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DISCREPANCY AND ASSOCIATION BETWEEN PERCEIVED SLEEP STATE AND OBJECTIVE SLEEP MEASURES IN OLDER ADULTS WITH SLEEP COMPLAINTS

W.C. Liao, S.Y. Tsai, C.P. Kuo, L. Wang, C. Lo, H. Ting, M.J. Chiu

J Aging Res Clin Practice 2013;2(1):142-147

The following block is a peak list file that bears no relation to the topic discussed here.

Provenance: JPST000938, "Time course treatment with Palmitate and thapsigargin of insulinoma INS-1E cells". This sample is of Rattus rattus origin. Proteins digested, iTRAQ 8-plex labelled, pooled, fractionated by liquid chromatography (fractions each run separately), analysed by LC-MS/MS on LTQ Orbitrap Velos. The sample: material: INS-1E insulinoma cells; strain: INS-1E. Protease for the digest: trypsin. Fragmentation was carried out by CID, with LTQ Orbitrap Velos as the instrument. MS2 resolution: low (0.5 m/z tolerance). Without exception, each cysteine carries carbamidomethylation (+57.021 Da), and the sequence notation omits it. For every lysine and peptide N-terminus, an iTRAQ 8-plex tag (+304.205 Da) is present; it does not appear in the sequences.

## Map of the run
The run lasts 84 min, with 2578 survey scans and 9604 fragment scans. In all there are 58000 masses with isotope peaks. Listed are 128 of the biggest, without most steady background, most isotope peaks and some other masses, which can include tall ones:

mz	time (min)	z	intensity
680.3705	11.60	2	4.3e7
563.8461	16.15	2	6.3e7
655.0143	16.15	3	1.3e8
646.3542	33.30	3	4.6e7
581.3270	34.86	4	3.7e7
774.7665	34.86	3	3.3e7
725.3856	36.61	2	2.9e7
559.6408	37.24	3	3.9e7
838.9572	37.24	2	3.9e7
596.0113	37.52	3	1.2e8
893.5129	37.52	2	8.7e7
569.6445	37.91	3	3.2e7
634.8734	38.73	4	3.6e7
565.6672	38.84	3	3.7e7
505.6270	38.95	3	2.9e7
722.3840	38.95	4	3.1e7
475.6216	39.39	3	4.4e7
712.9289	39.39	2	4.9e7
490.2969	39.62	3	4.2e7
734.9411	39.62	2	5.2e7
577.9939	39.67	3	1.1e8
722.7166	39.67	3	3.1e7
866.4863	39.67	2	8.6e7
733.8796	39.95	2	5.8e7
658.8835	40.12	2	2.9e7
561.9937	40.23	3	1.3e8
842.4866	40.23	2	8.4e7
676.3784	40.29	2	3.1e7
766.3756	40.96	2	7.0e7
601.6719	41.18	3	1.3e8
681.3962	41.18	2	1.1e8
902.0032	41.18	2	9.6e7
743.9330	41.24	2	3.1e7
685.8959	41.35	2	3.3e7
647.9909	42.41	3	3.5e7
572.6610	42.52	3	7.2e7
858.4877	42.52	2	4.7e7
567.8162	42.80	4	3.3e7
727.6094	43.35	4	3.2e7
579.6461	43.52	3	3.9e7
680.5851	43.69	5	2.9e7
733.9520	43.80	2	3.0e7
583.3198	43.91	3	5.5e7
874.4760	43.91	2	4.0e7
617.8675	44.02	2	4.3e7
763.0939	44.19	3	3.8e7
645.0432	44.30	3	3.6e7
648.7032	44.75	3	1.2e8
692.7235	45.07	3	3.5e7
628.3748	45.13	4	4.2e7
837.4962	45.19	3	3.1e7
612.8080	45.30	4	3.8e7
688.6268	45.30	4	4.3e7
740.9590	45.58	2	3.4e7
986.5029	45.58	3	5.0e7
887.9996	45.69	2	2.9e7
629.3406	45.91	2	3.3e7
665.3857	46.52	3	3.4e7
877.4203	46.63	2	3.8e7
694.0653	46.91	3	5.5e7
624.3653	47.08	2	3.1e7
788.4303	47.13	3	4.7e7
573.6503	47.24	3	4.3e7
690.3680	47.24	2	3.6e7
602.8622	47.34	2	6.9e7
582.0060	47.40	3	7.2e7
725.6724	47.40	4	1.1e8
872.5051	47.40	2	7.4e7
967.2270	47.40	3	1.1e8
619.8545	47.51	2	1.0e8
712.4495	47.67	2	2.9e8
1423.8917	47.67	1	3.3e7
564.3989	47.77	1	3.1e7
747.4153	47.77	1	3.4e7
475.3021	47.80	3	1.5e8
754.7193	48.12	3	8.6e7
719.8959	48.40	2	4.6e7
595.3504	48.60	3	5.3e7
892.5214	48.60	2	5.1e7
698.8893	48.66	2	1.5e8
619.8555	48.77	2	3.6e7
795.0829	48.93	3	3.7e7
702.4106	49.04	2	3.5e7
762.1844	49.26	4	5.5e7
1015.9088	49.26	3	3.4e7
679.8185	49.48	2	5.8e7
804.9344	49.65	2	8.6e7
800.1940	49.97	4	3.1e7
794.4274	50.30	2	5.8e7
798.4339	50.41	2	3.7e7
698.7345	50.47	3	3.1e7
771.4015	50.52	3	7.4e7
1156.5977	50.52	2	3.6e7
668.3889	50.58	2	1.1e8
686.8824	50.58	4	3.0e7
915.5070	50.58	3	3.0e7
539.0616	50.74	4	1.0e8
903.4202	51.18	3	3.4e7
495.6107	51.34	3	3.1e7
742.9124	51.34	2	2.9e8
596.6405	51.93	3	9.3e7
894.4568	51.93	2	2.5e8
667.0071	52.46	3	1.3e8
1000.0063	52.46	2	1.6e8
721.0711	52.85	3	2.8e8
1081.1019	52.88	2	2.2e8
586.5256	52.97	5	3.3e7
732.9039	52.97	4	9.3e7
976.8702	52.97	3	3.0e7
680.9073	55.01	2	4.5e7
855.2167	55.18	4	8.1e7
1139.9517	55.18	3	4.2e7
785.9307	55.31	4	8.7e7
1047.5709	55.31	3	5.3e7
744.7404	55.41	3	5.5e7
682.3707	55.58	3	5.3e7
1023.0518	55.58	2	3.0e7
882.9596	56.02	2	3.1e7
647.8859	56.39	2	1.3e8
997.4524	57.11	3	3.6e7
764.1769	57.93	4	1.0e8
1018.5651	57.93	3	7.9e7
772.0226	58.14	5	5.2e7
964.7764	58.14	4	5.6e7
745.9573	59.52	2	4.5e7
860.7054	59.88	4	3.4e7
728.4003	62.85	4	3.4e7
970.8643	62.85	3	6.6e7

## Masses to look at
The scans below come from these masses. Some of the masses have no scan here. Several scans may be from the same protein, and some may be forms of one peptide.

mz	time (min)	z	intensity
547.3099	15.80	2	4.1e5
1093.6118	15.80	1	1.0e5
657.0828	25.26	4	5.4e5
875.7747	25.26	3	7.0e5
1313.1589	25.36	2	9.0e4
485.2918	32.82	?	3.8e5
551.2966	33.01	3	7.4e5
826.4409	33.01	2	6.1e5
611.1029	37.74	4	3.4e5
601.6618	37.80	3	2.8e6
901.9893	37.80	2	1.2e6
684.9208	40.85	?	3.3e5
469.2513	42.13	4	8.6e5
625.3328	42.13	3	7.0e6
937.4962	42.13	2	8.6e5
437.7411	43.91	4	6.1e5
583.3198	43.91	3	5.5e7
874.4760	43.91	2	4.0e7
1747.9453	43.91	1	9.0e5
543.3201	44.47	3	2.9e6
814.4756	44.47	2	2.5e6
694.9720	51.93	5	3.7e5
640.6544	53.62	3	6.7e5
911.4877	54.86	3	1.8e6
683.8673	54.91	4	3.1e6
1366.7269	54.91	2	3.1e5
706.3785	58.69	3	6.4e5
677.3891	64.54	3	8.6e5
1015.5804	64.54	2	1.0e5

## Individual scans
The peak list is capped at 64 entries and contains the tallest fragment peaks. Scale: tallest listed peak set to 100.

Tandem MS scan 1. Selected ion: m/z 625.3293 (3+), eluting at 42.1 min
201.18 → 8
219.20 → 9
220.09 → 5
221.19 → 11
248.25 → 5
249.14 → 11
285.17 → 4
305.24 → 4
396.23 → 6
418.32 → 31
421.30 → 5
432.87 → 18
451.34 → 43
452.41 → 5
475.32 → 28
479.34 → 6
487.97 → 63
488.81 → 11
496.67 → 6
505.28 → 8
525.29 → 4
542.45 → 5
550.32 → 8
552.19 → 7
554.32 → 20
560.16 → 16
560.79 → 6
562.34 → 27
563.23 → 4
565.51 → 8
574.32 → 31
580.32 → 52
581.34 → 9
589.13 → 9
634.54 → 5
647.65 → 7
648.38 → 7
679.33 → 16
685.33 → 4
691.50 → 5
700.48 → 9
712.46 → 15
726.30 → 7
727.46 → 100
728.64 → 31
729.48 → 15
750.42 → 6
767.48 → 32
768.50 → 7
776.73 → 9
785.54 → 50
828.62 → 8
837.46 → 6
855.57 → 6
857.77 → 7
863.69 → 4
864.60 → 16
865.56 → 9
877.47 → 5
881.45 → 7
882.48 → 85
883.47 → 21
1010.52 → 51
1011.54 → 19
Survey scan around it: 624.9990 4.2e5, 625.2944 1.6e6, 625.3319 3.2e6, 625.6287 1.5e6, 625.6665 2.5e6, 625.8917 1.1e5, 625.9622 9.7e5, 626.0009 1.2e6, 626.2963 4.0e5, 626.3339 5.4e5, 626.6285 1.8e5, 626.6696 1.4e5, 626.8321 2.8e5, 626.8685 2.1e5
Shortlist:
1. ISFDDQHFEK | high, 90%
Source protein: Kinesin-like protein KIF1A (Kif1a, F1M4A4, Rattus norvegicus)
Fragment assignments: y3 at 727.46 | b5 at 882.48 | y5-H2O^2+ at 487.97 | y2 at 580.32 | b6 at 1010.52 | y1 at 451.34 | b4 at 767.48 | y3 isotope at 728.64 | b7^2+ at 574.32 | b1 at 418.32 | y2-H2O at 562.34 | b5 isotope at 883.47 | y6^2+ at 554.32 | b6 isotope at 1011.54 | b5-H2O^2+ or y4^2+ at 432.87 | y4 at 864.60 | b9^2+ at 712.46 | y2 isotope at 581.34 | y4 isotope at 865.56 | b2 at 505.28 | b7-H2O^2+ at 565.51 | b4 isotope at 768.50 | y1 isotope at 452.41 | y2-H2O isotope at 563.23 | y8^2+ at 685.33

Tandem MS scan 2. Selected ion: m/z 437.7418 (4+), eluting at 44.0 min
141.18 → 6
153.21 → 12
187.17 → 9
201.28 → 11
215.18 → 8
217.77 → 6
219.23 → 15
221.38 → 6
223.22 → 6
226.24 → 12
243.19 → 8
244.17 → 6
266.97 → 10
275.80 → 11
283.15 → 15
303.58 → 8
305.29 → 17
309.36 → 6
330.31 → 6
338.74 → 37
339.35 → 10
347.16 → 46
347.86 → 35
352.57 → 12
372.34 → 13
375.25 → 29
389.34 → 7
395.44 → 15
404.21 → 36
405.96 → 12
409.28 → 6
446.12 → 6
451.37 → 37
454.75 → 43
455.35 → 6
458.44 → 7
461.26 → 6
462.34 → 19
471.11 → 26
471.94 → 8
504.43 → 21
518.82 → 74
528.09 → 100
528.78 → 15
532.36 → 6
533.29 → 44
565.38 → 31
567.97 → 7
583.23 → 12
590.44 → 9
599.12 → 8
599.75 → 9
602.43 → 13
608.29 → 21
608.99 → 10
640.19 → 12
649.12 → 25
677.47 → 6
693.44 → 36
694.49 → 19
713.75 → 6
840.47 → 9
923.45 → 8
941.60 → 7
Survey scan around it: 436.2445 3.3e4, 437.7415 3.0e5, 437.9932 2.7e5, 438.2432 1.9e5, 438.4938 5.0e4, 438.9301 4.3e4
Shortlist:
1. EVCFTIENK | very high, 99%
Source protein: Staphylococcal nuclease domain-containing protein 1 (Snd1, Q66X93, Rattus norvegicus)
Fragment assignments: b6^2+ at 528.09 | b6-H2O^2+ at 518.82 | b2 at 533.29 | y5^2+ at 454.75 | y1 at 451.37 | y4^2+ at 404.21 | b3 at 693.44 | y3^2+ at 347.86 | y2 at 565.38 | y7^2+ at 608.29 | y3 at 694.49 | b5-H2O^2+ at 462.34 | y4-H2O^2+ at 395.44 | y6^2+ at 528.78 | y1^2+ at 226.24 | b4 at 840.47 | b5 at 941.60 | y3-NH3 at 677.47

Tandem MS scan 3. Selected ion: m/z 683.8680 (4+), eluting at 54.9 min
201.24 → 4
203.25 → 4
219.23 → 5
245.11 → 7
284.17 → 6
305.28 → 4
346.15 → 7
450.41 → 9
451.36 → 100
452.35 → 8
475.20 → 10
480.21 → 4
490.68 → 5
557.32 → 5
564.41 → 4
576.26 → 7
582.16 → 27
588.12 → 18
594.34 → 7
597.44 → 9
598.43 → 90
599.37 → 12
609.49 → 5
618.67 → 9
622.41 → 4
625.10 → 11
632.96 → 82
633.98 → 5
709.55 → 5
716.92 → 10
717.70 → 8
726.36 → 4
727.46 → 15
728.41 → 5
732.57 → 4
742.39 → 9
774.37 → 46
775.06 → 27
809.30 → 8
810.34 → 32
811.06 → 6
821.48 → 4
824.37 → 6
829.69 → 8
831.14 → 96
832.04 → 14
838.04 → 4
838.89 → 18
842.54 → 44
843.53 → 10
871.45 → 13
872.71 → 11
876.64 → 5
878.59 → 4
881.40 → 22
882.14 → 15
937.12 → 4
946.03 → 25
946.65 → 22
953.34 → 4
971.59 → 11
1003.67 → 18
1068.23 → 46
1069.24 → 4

Objective: We investigated sleep state and the perception of sleep state in a group of community dwelling elders with sleep disturbance. Discrepancy between perceived and measured sleep and its relation to sleep quality and sleep structure were examined. Design: A cross-section correlation study. Setting: Sleep laboratory in a medical center. Participants: Thirty-two healthy older adults (mean age 63.0 years, 19 women and 13 men) with sleep disturbance (Pittsburgh Sleep Quality Index score ≥ 5). Measurements: Participants were scheduled to sleep three consecutive nights to receive overnight polysomnography (PSG) and completed the Morning Questionnaire the next morning. Results: PSG showed 379.5 minutes of total sleep time (TST) with nocturnal awakenings of 48 minutes, and a sleep efficiency of 85.7%. Participants perceived 344.4 minutes of TST with awakenings of 29.6 minutes and a sleep efficiency of 80.4%. Significant differences (t=2.07-2.85, p< .05) existed between perceived and measured sleep. About one-third (31.3%) markedly underestimated (> 60 min) their TST. Discrepancy between the perceived and measured TST was negatively correlated with the duration of stage 1 sleep and sleep quality, which indicated that participants with poor sleep quality and longer stage 1 sleep perceived a shorter than actual TST. Conclusions: Older adults with sleep complaints have poor objective sleep. Both sleep structure and cognitive components affect the perception of sleep state.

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